The man who helped save a historic Nashville recording studio thinks Huntsville is a good fit for his Southern music tourism initiative.
Aubrey Preston’s primary vocation is investment real estate. But he’s been a passionate music fan since growing up in Cleveland, Tenn. entranced by Hank Williams’ haunting country-music songs. In 2014, as RCA Studios was set to be demolished to make way for condos, Preston purchased the property, where legends from Loretta Lynn to B.B. King recorded, for $5.6 million. Recordings made at RCA since Preston stepped in, including those by Alabama-born singer/songwriter Jason Isbell, have won a pile of Grammys.
“We bought the building at the last minute because nobody else was going to step up and save it,” Preston says. “The cultural importance of this studio was not fully understood by Nashville’s community and philanthropic leaders at the time. How could Nashville continue to brand itself ‘Music City’ to the world and let this landmark be demolished and replaced with condominiums?” Preston now leases RCA Studios space, address 30 Music Sq. W., to Dave Cobb, producer of Grammy-garnishing Isbell, Chris Stapleton and Brandi Carlile records.
Flash forward to last summer.
At a public forum for a City of Huntsville commissioned audit of the music economy here, Preston spoke about his Americana Music Triangle initiative, which connects music-oriented travelers with Southern music history and culture. Specifically, by promoting what the organization calls the “Gold Record Road,” the 1,500 miles or so of highway connecting Nashville, Memphis and New Orleans, and the many musically historic sites within. Launched in May 2015 and traversing five states, the route already includes Alabama cities Montgomery and, just an hour or so away from Huntsville, Muscle Shoals.
Huntsville could also benefit from inclusion in the Americana Music Triangle, Preston says now.
“A vibrant cultural-musical scene helps recruit the next job creators,” he says, echoing points he made at last summer’s open forum. “Music tourism is a fast-growing category and tourism brings ‘clean’ tax dollars to an economy that don’t require expenditures for schools and many other services that expand as population of an area expands. And it’s a lot of fun.”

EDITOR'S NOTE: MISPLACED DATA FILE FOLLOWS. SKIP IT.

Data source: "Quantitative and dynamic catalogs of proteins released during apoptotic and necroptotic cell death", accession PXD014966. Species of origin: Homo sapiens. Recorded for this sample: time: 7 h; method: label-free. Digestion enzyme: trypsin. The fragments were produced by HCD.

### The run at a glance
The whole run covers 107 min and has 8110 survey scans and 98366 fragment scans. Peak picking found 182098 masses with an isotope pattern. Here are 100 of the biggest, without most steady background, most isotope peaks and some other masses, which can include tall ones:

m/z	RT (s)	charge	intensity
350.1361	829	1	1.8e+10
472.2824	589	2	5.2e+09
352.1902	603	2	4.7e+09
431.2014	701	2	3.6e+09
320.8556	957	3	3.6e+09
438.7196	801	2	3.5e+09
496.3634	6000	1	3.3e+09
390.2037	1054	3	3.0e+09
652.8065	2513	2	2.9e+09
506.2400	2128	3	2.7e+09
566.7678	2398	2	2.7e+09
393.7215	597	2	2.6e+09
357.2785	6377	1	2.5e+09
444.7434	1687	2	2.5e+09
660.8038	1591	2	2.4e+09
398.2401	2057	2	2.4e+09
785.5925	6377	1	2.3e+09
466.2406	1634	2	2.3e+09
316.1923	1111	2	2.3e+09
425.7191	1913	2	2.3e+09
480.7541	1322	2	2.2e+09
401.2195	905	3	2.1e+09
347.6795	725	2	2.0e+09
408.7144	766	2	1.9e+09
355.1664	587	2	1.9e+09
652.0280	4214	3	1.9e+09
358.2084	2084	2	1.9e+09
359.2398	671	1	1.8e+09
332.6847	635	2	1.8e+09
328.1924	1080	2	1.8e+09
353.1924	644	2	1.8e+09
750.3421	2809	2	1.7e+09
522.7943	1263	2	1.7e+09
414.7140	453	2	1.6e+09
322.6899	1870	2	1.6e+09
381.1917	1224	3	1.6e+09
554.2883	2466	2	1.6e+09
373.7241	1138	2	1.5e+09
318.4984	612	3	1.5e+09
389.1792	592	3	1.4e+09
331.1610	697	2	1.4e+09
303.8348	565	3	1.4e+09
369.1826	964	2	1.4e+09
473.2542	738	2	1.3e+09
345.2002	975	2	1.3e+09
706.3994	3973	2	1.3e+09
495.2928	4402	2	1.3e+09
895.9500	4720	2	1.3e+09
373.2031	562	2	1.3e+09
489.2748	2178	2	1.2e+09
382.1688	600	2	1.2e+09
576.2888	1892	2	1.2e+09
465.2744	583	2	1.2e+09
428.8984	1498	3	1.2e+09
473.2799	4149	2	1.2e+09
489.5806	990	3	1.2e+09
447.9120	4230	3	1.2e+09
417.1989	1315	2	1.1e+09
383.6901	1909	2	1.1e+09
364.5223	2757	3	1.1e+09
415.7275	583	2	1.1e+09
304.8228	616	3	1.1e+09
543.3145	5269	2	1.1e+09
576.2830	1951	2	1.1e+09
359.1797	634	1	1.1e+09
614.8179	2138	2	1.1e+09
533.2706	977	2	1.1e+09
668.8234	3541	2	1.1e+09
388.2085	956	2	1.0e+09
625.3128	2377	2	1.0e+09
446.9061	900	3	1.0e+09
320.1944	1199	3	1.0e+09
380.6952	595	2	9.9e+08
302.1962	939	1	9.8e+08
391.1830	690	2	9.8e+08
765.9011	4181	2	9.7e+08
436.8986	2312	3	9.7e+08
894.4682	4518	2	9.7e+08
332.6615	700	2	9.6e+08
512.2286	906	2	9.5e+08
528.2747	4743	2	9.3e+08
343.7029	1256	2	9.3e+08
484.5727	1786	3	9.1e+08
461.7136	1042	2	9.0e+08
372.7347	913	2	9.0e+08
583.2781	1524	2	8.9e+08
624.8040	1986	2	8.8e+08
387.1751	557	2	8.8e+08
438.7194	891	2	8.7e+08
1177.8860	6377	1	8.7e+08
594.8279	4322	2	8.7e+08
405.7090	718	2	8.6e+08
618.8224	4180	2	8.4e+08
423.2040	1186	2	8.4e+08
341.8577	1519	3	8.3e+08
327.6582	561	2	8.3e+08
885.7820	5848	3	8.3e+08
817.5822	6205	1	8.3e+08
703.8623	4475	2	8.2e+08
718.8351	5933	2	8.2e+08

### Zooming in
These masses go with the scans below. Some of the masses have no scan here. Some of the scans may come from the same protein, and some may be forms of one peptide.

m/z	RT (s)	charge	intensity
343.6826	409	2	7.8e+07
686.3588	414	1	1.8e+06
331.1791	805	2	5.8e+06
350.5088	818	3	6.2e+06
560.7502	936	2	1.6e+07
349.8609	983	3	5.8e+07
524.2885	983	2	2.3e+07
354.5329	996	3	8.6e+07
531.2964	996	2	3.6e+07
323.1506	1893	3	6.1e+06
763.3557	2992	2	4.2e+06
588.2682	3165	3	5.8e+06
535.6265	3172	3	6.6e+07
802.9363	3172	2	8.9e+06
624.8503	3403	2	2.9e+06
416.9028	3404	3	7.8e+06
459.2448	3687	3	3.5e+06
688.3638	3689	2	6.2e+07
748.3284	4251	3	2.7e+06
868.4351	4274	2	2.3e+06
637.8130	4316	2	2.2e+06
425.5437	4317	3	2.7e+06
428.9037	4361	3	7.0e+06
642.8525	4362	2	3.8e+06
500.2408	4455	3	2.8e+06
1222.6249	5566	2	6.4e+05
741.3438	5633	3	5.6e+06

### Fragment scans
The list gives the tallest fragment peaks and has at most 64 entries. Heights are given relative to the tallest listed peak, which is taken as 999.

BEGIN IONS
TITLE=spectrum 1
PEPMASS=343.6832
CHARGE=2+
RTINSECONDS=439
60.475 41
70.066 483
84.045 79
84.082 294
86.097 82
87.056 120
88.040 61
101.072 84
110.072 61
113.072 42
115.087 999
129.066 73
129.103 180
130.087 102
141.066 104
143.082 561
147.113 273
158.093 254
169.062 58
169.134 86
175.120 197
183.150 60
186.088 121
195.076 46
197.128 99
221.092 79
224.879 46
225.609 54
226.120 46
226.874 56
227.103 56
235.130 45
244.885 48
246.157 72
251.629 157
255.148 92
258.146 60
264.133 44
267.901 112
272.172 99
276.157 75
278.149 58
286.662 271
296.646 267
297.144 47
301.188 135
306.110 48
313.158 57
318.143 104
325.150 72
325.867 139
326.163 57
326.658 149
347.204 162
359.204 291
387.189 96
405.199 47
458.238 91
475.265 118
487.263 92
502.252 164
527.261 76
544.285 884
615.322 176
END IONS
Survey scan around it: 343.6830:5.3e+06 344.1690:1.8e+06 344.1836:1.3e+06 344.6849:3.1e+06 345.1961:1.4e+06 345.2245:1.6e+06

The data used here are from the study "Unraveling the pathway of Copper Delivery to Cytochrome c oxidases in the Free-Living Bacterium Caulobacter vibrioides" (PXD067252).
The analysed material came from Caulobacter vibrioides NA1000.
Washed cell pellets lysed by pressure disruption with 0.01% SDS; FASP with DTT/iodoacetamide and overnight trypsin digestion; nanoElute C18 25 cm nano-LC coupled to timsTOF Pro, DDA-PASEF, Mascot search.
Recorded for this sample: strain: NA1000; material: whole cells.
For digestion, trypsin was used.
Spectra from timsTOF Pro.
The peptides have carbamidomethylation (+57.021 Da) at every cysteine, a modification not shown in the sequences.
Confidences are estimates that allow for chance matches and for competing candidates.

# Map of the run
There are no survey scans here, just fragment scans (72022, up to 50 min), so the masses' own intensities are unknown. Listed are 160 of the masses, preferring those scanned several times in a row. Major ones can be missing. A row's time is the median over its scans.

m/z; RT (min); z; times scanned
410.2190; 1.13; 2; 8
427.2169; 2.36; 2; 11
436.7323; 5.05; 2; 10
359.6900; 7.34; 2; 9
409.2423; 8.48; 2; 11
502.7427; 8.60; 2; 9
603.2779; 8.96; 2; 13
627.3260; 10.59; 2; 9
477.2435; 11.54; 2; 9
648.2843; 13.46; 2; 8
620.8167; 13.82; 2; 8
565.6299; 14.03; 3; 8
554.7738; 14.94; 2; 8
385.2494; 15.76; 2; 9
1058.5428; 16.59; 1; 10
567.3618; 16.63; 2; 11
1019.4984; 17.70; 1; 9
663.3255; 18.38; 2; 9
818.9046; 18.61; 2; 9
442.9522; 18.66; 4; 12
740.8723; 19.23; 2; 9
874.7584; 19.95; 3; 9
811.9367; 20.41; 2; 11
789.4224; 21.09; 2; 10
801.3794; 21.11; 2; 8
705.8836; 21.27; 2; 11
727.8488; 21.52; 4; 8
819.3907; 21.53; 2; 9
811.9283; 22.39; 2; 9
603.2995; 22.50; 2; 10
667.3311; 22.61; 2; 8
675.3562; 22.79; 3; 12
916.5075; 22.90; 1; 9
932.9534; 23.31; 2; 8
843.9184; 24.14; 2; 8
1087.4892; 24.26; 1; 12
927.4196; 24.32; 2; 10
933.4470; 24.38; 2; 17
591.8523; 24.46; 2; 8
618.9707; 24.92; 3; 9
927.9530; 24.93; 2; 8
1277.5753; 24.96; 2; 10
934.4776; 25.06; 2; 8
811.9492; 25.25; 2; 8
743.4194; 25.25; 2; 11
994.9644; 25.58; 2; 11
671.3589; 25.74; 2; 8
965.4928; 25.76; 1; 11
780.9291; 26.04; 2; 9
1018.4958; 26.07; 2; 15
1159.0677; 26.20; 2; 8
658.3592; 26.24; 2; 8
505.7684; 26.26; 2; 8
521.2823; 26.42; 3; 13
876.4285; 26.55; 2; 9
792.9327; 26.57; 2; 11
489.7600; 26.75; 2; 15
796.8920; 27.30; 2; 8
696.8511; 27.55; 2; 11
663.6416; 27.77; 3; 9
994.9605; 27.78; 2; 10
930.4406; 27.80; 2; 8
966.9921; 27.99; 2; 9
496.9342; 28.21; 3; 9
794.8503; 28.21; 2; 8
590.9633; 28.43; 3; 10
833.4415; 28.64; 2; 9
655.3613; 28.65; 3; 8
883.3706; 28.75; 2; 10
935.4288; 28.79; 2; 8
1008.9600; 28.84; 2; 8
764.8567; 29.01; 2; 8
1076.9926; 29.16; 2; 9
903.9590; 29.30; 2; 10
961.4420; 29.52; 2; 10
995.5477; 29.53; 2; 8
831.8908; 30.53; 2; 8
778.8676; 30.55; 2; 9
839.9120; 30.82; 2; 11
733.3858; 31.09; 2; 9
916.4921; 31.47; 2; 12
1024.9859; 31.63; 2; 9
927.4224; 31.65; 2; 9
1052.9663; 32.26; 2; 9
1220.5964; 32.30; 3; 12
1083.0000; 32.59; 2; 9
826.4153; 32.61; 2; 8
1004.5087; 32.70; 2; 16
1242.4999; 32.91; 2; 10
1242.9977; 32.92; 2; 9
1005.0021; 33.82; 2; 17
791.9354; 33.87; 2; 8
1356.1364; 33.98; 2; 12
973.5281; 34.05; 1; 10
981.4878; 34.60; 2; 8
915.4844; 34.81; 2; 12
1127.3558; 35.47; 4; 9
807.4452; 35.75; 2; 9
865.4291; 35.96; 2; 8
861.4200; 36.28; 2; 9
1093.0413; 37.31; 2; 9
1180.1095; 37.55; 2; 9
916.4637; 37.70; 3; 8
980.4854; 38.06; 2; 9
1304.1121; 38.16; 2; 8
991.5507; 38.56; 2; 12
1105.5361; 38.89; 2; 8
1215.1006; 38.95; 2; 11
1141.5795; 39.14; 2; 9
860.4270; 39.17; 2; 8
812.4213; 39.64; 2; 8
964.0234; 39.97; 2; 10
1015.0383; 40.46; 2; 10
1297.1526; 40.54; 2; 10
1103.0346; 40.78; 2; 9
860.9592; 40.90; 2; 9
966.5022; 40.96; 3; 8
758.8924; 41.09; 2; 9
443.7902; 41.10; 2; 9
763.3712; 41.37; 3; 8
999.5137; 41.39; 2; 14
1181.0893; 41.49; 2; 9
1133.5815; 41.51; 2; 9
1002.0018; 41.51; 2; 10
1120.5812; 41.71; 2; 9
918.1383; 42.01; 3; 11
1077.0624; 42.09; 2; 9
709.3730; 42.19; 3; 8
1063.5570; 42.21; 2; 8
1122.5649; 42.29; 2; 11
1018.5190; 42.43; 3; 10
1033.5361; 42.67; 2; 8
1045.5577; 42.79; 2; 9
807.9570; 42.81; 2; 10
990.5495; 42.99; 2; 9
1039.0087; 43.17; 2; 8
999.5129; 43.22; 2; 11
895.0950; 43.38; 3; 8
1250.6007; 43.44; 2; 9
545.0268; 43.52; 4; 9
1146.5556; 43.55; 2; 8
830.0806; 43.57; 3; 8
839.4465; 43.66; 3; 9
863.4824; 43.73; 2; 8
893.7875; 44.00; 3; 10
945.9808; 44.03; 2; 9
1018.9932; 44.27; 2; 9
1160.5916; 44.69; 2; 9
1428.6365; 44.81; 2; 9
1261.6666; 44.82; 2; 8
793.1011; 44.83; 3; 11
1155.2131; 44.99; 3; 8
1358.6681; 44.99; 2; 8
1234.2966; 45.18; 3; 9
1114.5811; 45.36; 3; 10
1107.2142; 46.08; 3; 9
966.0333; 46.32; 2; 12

In addition to Muscle Shoals, which boasts a rich music recording heritage, Preston sites Franklin, Tenn. as another city somewhat near Huntsville that’s reaped benefits from AMT inclusion.
There’s no direct cost for a city to be involved with the Americana Music Triangle. The organization is a 501c3 nonprofit supported by private donations and operated entirely by volunteers. “Different cities get different results depending on how much effort they put into their AMT community involvement,” Preston says.
But what does the Americana Music Triangle involve beside being a dot on a map?
“Basically, it operates like a basketball team that passes the ball among the team to accomplish bigger results for each team member in the end,” Preston says. “Global music visitors come to our region because we are the world’s ‘superstore’ for people who love music and music history. It’s the essence of Southern hospitality when we all share information to help visitors have a better experience. And then hopefully they go back home and rave about how our region works together to help visitors, which brings more visitors. Some of those folks end up falling in love with our area and investing in the next business start up here – or maybe preserving an important musical landmark.”
Huntsville is home to plenty of musical talent, enjoyable live venues and clubs and behind-the-scenes industry successes. But the city has never really produced an undeniably famous band, venue or recording studio. Still, Preston says, “Huntsville has a vibrant music and creative community that seems to be expanding and it has many stories of being connected culturally to the primary AMT area musically.”
The Americana Music Triangle has the potential to impact local musicians.